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In ‘Bull,’ the riders matter more than the rodeo

Amber Havard and Rob Morgan, in "Bull."
Amber Havard and Rob Morgan, in "Bull."Copyright Burt Marcus Film/Courtesy Samuel Goldwyn Film

“Bull” is one of those quiet heartland indie dramas that can serve as a tonic after a steady diet of blockbuster. It’s about human connection, which is much on people’s minds in these days of global pandemic. And it’s about rodeo bull riders, a group of people I’ve always thought should have their heads examined.

To a 14-year-old girl who has a mad on for the entire world, by contrast, the notion of remaining atop 2,000 pounds of angry hamburger for eight seconds makes a weird sort of sense. It’s certainly more exciting than anything else in her life. And over the course of “Bull,” a festival award-winner now arriving on streaming video, you can see the glowing expression on the face of Kris (newcomer Amber Havard) as she realizes, A person could do this. I could do this.


Amber Havard, in "Bull."
Amber Havard, in "Bull."Copyright Ben Marcus Film/Courtesy Samuel Goldwyn Films.

Directed by Annie Silverstein (and co-written with husband/producer Johnny McAllister), “Bull” is best when it brings us into the lives of Black bullriders on the informal “backyard rodeo” circuit in and around Houston. Abe (Rob Morgan, a rangy, hardworking character actor getting a welcome lead) used to be a big name in the professional (white) arenas, but he’s sustained enough damage over the years that he’s reduced to working as a “bullfighter,” diverting the animals after a rider is thrown. It’s one step up from a “barrelman,” or rodeo clown, and Abe isn’t going in the right direction.

He lives in a dusty dead-end West Houston neighborhood, up the street from Kris’s hard-luck family. Kris’s mother (Sara Allbright) is in prison, her grandmother (Keeli Wheeler) is fed up, and her dog has a taste for Abe’s chickens. Newcomer Havard has one of those faces that’s unremarkable when shut down yet can bloom into something close to beautiful when life matches up to her expectations, which it hasn’t for a long while. Plus, boys are starting to buzz around, and not one of them is any good.


Kris becomes indentured to an angry Abe after she wrecks his house during a teenage drinking party, and here is where a more Hollywood-minded movie would cue the intergenerational/interracial bonding. Which “Bull” does, but in its own sweet time. Silverstein is an Austin-based filmmaker who has logged a number of years helping disadvantaged and troubled youths, and while she wants to set the stage for Kris’s redemption, she knows better than to make it too easy. Nor is it clear that Abe is going to be “healed” in any substantial way by their grudging if growing friendship. The film aims for a tone of observant, respectful realism, which results in some slack patches but also has the virtue of honesty.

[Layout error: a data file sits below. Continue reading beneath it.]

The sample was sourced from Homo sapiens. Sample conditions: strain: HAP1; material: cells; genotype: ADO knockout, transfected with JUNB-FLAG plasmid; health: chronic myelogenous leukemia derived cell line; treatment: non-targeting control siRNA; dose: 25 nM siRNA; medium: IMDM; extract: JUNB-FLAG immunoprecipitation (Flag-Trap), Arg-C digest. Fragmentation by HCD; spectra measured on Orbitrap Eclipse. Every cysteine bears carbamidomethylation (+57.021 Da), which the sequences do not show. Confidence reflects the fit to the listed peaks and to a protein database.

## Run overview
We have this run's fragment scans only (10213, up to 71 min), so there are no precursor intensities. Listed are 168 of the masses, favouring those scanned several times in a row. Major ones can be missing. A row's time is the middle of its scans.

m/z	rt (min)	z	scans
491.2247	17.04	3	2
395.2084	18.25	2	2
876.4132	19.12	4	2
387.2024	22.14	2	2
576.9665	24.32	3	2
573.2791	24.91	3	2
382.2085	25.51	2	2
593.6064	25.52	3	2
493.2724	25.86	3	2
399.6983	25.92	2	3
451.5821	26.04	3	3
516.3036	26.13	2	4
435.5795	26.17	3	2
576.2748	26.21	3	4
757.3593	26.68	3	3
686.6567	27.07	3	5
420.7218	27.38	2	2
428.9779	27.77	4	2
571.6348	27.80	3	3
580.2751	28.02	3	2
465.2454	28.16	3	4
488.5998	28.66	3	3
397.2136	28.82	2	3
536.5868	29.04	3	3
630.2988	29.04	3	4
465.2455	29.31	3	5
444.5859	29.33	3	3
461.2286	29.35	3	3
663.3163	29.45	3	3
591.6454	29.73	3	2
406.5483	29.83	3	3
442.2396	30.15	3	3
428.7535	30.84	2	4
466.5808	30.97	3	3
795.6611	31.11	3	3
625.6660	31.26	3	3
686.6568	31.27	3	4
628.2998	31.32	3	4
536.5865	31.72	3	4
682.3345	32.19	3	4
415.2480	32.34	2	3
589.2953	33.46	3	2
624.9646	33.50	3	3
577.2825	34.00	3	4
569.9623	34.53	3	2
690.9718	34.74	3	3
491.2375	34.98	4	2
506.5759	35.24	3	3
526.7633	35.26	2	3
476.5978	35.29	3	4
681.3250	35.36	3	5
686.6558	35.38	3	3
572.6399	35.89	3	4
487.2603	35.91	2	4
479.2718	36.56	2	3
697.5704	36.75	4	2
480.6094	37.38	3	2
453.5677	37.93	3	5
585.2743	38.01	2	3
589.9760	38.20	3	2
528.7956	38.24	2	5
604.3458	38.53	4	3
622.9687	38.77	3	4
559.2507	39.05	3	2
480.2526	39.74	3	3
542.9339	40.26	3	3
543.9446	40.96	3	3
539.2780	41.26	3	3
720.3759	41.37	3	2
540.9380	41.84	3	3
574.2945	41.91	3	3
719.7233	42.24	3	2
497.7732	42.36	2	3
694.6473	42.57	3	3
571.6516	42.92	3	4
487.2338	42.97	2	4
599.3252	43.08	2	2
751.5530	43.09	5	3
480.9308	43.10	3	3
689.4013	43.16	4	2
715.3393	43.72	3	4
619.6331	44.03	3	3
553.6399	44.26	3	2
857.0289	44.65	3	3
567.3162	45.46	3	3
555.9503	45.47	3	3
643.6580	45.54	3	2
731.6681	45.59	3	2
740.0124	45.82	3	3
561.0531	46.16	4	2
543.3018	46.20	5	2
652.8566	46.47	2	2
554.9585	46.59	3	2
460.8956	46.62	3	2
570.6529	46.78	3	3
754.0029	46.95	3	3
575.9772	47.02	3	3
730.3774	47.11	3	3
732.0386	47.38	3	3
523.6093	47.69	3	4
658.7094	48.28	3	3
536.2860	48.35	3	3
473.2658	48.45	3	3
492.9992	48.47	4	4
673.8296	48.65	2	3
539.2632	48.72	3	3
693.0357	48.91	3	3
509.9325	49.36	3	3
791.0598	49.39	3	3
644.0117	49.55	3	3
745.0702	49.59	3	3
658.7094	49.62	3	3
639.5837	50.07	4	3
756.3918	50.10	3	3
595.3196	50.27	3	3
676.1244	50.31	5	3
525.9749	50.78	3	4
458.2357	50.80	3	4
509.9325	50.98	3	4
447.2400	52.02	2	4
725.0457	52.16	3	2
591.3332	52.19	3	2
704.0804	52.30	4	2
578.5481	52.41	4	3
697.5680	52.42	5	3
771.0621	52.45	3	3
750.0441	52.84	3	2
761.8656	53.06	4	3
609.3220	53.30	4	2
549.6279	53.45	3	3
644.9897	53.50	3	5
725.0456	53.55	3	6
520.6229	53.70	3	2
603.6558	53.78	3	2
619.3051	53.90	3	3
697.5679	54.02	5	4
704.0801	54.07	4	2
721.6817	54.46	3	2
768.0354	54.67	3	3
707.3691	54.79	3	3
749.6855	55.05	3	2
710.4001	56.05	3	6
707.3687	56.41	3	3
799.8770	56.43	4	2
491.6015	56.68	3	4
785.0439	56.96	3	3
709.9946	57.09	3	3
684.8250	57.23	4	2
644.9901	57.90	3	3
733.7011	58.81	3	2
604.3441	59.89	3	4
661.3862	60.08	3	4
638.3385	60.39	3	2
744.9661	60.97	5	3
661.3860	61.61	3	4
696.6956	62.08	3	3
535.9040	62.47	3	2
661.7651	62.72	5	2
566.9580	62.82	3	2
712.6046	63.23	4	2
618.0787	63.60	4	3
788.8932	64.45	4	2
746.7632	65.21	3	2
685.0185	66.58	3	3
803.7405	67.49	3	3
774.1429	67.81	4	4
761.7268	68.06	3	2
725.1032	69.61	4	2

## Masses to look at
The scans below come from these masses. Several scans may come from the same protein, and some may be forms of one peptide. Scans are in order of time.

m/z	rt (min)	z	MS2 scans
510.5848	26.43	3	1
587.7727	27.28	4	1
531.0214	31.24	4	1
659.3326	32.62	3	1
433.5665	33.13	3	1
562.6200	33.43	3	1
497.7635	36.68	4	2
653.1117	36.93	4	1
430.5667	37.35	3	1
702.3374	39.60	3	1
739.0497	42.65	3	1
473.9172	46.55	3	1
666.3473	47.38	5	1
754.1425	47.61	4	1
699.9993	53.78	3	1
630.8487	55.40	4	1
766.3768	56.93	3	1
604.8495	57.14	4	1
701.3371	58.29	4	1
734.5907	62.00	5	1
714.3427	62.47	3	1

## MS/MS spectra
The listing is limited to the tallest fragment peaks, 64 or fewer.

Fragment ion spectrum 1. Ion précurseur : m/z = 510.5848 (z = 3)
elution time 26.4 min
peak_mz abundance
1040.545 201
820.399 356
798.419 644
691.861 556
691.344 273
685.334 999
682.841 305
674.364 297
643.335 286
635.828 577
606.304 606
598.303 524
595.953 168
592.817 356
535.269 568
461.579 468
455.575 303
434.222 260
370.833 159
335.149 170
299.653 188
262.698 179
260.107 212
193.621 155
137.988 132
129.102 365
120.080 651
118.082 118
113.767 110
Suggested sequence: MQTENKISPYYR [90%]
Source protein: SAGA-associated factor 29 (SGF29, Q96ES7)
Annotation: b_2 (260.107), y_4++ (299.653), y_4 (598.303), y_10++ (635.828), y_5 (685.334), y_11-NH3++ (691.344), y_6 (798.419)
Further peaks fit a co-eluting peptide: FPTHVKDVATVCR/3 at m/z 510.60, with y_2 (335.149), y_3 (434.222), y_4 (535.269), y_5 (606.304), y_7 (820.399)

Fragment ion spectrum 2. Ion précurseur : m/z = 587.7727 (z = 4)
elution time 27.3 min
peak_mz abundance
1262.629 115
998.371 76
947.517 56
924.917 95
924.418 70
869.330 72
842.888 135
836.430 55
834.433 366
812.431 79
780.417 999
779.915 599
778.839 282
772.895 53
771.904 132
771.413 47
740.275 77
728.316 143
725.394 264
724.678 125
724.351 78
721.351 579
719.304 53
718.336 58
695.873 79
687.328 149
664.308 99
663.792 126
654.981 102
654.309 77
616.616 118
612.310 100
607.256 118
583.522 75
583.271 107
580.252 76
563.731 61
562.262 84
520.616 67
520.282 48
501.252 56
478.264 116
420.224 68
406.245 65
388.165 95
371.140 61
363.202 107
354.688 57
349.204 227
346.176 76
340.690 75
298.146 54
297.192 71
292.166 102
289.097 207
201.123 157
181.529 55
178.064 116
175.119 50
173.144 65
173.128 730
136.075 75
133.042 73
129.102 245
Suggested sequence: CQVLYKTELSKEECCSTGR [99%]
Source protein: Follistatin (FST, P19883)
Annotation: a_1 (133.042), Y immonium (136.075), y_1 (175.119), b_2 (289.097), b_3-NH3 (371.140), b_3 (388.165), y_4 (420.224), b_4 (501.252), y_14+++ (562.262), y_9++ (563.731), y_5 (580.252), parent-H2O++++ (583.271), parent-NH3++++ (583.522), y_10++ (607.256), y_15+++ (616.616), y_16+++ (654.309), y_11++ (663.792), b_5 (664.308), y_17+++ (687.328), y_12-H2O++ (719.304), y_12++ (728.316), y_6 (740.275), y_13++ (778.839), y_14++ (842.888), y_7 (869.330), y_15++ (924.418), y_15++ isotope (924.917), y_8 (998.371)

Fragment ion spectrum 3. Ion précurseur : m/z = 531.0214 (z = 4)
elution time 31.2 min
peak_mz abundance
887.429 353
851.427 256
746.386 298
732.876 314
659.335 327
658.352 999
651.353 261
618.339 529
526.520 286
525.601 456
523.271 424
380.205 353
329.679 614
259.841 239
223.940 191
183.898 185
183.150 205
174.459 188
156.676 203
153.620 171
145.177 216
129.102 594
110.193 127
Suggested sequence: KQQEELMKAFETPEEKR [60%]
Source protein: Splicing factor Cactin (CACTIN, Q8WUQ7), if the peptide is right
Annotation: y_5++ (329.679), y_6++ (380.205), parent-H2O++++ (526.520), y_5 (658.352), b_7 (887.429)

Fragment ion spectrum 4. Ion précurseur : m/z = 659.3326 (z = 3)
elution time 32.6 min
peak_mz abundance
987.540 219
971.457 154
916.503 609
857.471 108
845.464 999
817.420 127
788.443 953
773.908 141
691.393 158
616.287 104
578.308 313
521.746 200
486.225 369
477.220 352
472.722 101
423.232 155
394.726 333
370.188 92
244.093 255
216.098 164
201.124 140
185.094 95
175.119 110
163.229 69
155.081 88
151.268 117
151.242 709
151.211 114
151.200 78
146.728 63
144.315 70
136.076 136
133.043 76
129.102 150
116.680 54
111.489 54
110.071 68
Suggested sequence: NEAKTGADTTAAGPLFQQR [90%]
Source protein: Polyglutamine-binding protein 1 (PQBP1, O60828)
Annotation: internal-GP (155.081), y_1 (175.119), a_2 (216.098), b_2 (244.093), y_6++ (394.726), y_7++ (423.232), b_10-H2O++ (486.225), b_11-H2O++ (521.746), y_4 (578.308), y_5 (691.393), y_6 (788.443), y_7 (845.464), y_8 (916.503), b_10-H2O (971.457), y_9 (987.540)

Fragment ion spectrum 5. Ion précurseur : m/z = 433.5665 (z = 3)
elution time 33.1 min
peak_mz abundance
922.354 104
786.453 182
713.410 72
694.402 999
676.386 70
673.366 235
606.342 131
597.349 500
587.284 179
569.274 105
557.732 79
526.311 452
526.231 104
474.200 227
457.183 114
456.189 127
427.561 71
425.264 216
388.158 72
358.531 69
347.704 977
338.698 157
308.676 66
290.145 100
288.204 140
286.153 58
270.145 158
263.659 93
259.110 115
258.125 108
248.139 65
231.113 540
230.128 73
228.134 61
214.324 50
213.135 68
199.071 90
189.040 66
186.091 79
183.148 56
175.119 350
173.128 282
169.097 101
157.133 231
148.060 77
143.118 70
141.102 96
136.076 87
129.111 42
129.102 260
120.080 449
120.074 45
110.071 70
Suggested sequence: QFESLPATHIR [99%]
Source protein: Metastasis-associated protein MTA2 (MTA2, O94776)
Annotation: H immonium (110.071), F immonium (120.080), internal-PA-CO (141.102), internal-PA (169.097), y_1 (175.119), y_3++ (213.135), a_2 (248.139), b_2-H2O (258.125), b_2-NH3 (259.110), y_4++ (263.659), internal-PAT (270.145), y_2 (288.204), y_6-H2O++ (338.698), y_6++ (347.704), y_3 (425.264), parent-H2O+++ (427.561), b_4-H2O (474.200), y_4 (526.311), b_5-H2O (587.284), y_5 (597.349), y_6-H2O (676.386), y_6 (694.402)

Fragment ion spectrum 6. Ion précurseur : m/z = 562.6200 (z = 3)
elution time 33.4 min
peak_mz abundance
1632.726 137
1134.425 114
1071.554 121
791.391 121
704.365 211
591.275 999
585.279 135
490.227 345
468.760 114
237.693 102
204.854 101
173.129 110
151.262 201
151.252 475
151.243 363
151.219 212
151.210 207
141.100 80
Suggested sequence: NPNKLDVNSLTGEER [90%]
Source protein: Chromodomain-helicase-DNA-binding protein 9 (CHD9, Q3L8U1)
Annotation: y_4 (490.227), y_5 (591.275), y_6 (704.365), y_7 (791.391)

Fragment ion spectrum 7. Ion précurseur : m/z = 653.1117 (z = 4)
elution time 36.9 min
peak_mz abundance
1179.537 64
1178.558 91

When Abe finally puts Kris on a bull, she lasts about half a second – a prodigy she is not. She also learns enough to be scared, which may be the more valuable lesson. Abe has much time-tested wisdom to pass along, but “Bull” avoids painting him into a “magical negro” corner by setting him within the wider community of modern Black cowboys, bull-riding students, a wary occasional girlfriend (Yolonda Ross of TV’s “The Chi”), and the bustling scene around the William Johnson arena in Egypt, Texas, where Silverstein’s cameras capture a tradition as longstanding as and much less commercialized than the “official” rodeos closer to town.


Rob Morgan, in "Bull."
Rob Morgan, in "Bull."Copyright Ben Marcus Film/Courtesy Samuel Goldwyn Films

The film never spells it out, but it’s that tradition that draws Kris — the understanding that there’s continuity, community, lore, and mastery to be found here, if nowhere else. Because a movie has to have a villain, “Bull” brings in a skeevy older man (Steven Boyd) to tempt Kris with easy money selling opioids, and the resolution of that storyline is one of the movie’s few missteps; it’s poetic, but I didn’t buy it. Much better are the final scenes, scored to a nighttime chorus of cicadas that very gently intertwines with William Ryan Fritch’s discreet soundtrack music. You can hear the animal world in “Bull,” and it’s closer than you think.



Directed by Annie Silverstein. Written by Silverstein and Johnny McAllister. Starring Rob Morgan, Amber Havard. Available for rental on cable systems and streaming-video platforms. 105 minutes. Unrated (language, drug use, teenage drinking, rodeo violence)

Ty Burr can be reached at ty.burr@globe.com. Follow him on Twitter @tyburr.